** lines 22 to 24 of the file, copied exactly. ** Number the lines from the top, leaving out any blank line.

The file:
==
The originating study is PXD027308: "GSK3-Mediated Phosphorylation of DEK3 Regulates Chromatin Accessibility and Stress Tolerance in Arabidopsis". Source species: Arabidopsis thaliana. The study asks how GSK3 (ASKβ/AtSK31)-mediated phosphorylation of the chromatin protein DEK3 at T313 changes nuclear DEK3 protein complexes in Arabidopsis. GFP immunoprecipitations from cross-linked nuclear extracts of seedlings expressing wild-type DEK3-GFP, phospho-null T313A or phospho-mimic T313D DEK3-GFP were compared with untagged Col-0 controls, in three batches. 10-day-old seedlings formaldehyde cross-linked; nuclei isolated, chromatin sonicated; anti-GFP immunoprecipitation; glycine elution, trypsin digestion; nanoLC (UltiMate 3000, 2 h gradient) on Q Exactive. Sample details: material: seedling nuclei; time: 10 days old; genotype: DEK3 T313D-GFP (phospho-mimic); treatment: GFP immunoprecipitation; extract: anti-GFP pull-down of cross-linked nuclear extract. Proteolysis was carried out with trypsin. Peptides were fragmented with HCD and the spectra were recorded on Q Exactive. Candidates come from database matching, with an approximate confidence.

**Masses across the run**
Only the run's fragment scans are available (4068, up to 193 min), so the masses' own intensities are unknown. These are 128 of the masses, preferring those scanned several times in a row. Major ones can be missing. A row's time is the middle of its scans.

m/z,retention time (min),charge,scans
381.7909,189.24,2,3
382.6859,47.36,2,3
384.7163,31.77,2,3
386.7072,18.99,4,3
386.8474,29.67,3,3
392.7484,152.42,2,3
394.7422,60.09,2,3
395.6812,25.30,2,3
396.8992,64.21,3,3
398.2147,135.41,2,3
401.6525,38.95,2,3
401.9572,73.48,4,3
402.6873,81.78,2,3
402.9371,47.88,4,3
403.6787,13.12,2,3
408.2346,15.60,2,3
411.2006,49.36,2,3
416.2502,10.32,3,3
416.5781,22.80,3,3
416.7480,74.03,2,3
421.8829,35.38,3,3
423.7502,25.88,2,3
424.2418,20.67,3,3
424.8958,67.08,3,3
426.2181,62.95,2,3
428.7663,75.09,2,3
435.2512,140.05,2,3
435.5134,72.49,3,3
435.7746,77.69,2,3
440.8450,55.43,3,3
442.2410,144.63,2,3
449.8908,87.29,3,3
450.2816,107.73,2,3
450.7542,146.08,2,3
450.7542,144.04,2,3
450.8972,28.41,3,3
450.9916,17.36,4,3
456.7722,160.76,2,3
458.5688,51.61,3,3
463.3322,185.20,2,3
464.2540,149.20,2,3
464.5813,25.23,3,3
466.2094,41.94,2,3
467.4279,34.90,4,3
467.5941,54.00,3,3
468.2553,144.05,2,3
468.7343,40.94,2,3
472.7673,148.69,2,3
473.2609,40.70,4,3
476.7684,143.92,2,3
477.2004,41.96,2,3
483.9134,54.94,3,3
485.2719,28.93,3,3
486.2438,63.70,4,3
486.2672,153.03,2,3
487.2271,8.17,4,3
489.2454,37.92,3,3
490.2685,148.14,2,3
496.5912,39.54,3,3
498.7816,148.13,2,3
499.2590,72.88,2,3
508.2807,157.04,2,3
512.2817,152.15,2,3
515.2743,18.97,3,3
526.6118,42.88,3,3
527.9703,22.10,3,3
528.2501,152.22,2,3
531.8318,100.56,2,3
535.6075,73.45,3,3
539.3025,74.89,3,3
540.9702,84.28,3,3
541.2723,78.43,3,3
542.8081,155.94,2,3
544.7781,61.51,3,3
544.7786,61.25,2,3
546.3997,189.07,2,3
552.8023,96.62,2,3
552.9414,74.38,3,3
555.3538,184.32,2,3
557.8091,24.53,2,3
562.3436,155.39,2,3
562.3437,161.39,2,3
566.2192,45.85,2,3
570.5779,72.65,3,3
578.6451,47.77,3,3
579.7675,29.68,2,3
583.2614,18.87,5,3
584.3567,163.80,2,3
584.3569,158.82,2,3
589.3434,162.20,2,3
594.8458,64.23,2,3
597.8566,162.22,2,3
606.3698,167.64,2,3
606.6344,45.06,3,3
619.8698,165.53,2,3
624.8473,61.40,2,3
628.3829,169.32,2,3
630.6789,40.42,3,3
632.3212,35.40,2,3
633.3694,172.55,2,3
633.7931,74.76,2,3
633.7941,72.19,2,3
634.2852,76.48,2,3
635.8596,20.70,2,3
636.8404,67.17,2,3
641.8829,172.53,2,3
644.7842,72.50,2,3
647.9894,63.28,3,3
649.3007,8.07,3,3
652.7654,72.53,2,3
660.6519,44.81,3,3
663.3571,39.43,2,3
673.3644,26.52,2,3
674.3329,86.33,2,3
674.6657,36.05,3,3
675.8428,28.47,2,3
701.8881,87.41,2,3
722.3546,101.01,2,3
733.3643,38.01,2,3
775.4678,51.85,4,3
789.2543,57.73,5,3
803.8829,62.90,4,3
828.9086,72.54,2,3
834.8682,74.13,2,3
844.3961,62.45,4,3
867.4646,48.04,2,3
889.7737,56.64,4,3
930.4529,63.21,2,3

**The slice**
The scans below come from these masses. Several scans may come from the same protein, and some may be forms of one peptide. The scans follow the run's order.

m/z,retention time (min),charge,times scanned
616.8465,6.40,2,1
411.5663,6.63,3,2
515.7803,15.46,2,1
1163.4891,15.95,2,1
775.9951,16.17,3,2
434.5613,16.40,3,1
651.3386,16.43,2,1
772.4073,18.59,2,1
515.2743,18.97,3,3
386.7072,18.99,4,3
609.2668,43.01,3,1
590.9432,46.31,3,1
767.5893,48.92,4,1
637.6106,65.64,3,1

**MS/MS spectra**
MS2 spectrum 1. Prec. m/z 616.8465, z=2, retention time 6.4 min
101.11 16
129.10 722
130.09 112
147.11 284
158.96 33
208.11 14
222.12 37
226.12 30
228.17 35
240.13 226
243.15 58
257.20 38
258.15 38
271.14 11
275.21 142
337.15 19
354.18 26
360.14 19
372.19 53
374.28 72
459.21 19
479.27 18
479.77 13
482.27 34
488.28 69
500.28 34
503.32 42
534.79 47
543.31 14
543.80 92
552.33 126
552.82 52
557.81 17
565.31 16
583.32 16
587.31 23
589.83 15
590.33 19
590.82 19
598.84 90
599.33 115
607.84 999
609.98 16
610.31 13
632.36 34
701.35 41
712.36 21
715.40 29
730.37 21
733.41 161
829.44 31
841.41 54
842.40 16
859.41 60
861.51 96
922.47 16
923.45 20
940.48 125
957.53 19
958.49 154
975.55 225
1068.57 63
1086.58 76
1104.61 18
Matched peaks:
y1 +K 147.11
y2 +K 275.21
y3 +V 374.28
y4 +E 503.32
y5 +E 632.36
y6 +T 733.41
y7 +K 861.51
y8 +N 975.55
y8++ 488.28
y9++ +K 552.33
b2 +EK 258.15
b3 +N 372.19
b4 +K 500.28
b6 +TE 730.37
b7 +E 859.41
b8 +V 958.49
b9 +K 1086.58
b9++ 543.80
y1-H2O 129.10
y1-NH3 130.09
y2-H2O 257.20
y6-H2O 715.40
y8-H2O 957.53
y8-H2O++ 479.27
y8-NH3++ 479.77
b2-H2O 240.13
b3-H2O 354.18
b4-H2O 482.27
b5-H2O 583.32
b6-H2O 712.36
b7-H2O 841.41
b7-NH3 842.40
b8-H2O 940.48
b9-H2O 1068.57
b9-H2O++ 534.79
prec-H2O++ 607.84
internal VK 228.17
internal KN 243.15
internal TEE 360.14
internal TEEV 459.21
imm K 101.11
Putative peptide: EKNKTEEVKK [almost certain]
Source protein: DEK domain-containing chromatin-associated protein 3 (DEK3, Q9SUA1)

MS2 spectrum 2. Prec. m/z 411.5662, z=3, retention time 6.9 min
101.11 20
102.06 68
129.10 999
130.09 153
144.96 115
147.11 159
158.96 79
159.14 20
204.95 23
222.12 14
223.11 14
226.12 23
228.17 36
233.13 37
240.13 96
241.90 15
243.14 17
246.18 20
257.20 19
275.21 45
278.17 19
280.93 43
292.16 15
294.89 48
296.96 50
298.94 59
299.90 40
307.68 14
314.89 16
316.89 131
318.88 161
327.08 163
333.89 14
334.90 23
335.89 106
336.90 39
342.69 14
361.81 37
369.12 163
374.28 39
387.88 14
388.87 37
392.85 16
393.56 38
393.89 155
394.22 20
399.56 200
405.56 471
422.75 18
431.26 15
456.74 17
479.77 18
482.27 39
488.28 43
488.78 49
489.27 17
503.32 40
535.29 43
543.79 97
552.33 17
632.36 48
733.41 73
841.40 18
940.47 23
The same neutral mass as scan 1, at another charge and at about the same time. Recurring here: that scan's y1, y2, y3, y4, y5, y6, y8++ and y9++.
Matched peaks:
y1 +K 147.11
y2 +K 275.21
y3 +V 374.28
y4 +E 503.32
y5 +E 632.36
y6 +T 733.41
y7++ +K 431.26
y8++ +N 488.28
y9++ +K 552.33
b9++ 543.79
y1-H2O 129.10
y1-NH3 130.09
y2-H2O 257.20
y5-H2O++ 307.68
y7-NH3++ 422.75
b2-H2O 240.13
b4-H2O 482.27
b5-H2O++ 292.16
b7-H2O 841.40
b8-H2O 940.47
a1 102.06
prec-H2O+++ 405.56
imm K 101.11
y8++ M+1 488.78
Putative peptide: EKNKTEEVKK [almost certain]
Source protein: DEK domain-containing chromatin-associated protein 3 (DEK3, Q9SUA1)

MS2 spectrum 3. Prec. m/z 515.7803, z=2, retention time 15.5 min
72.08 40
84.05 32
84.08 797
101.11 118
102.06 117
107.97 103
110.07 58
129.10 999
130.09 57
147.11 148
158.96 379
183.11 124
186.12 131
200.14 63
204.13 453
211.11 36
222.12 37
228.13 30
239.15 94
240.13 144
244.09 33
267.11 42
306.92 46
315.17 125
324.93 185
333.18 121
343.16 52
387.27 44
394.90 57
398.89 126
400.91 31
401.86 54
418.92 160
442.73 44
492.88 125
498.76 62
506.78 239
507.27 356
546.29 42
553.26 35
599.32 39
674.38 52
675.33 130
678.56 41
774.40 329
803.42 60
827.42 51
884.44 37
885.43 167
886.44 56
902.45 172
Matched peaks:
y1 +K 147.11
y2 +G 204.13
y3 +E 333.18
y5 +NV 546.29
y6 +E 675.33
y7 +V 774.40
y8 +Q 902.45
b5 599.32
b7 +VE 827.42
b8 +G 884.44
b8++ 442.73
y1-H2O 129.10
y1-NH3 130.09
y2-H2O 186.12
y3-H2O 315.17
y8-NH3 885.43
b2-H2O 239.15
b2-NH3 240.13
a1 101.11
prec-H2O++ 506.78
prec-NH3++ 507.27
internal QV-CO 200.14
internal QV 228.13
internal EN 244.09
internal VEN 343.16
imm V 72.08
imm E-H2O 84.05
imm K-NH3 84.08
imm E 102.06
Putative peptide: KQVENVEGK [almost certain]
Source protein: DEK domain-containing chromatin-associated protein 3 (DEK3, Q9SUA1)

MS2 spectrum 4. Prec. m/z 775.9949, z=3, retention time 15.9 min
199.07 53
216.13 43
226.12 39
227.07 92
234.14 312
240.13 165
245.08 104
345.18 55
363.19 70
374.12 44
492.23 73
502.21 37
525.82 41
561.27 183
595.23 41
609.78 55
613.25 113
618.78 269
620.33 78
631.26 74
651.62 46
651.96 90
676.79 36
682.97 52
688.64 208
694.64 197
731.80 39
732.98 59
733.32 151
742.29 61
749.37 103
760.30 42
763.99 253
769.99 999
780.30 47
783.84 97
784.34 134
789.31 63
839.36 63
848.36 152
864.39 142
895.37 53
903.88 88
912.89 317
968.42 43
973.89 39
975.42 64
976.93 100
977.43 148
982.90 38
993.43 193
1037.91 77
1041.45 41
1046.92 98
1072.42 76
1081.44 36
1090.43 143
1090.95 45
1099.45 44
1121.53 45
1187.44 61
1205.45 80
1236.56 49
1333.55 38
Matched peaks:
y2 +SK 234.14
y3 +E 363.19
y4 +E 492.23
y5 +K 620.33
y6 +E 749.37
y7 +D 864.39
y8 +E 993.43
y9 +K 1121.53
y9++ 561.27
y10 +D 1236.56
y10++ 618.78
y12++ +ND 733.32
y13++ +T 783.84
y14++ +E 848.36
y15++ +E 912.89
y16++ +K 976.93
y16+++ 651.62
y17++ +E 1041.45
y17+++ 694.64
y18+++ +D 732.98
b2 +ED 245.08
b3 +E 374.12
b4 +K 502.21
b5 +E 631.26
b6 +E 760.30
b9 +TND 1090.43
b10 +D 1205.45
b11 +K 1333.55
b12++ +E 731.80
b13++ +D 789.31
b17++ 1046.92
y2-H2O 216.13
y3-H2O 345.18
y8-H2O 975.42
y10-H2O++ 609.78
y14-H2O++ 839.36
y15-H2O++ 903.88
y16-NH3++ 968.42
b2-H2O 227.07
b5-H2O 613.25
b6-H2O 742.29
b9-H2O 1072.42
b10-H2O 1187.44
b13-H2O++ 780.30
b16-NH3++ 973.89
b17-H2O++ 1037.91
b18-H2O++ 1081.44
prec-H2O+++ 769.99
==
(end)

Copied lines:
416.2502,10.32,3,3
416.5781,22.80,3,3
416.7480,74.03,2,3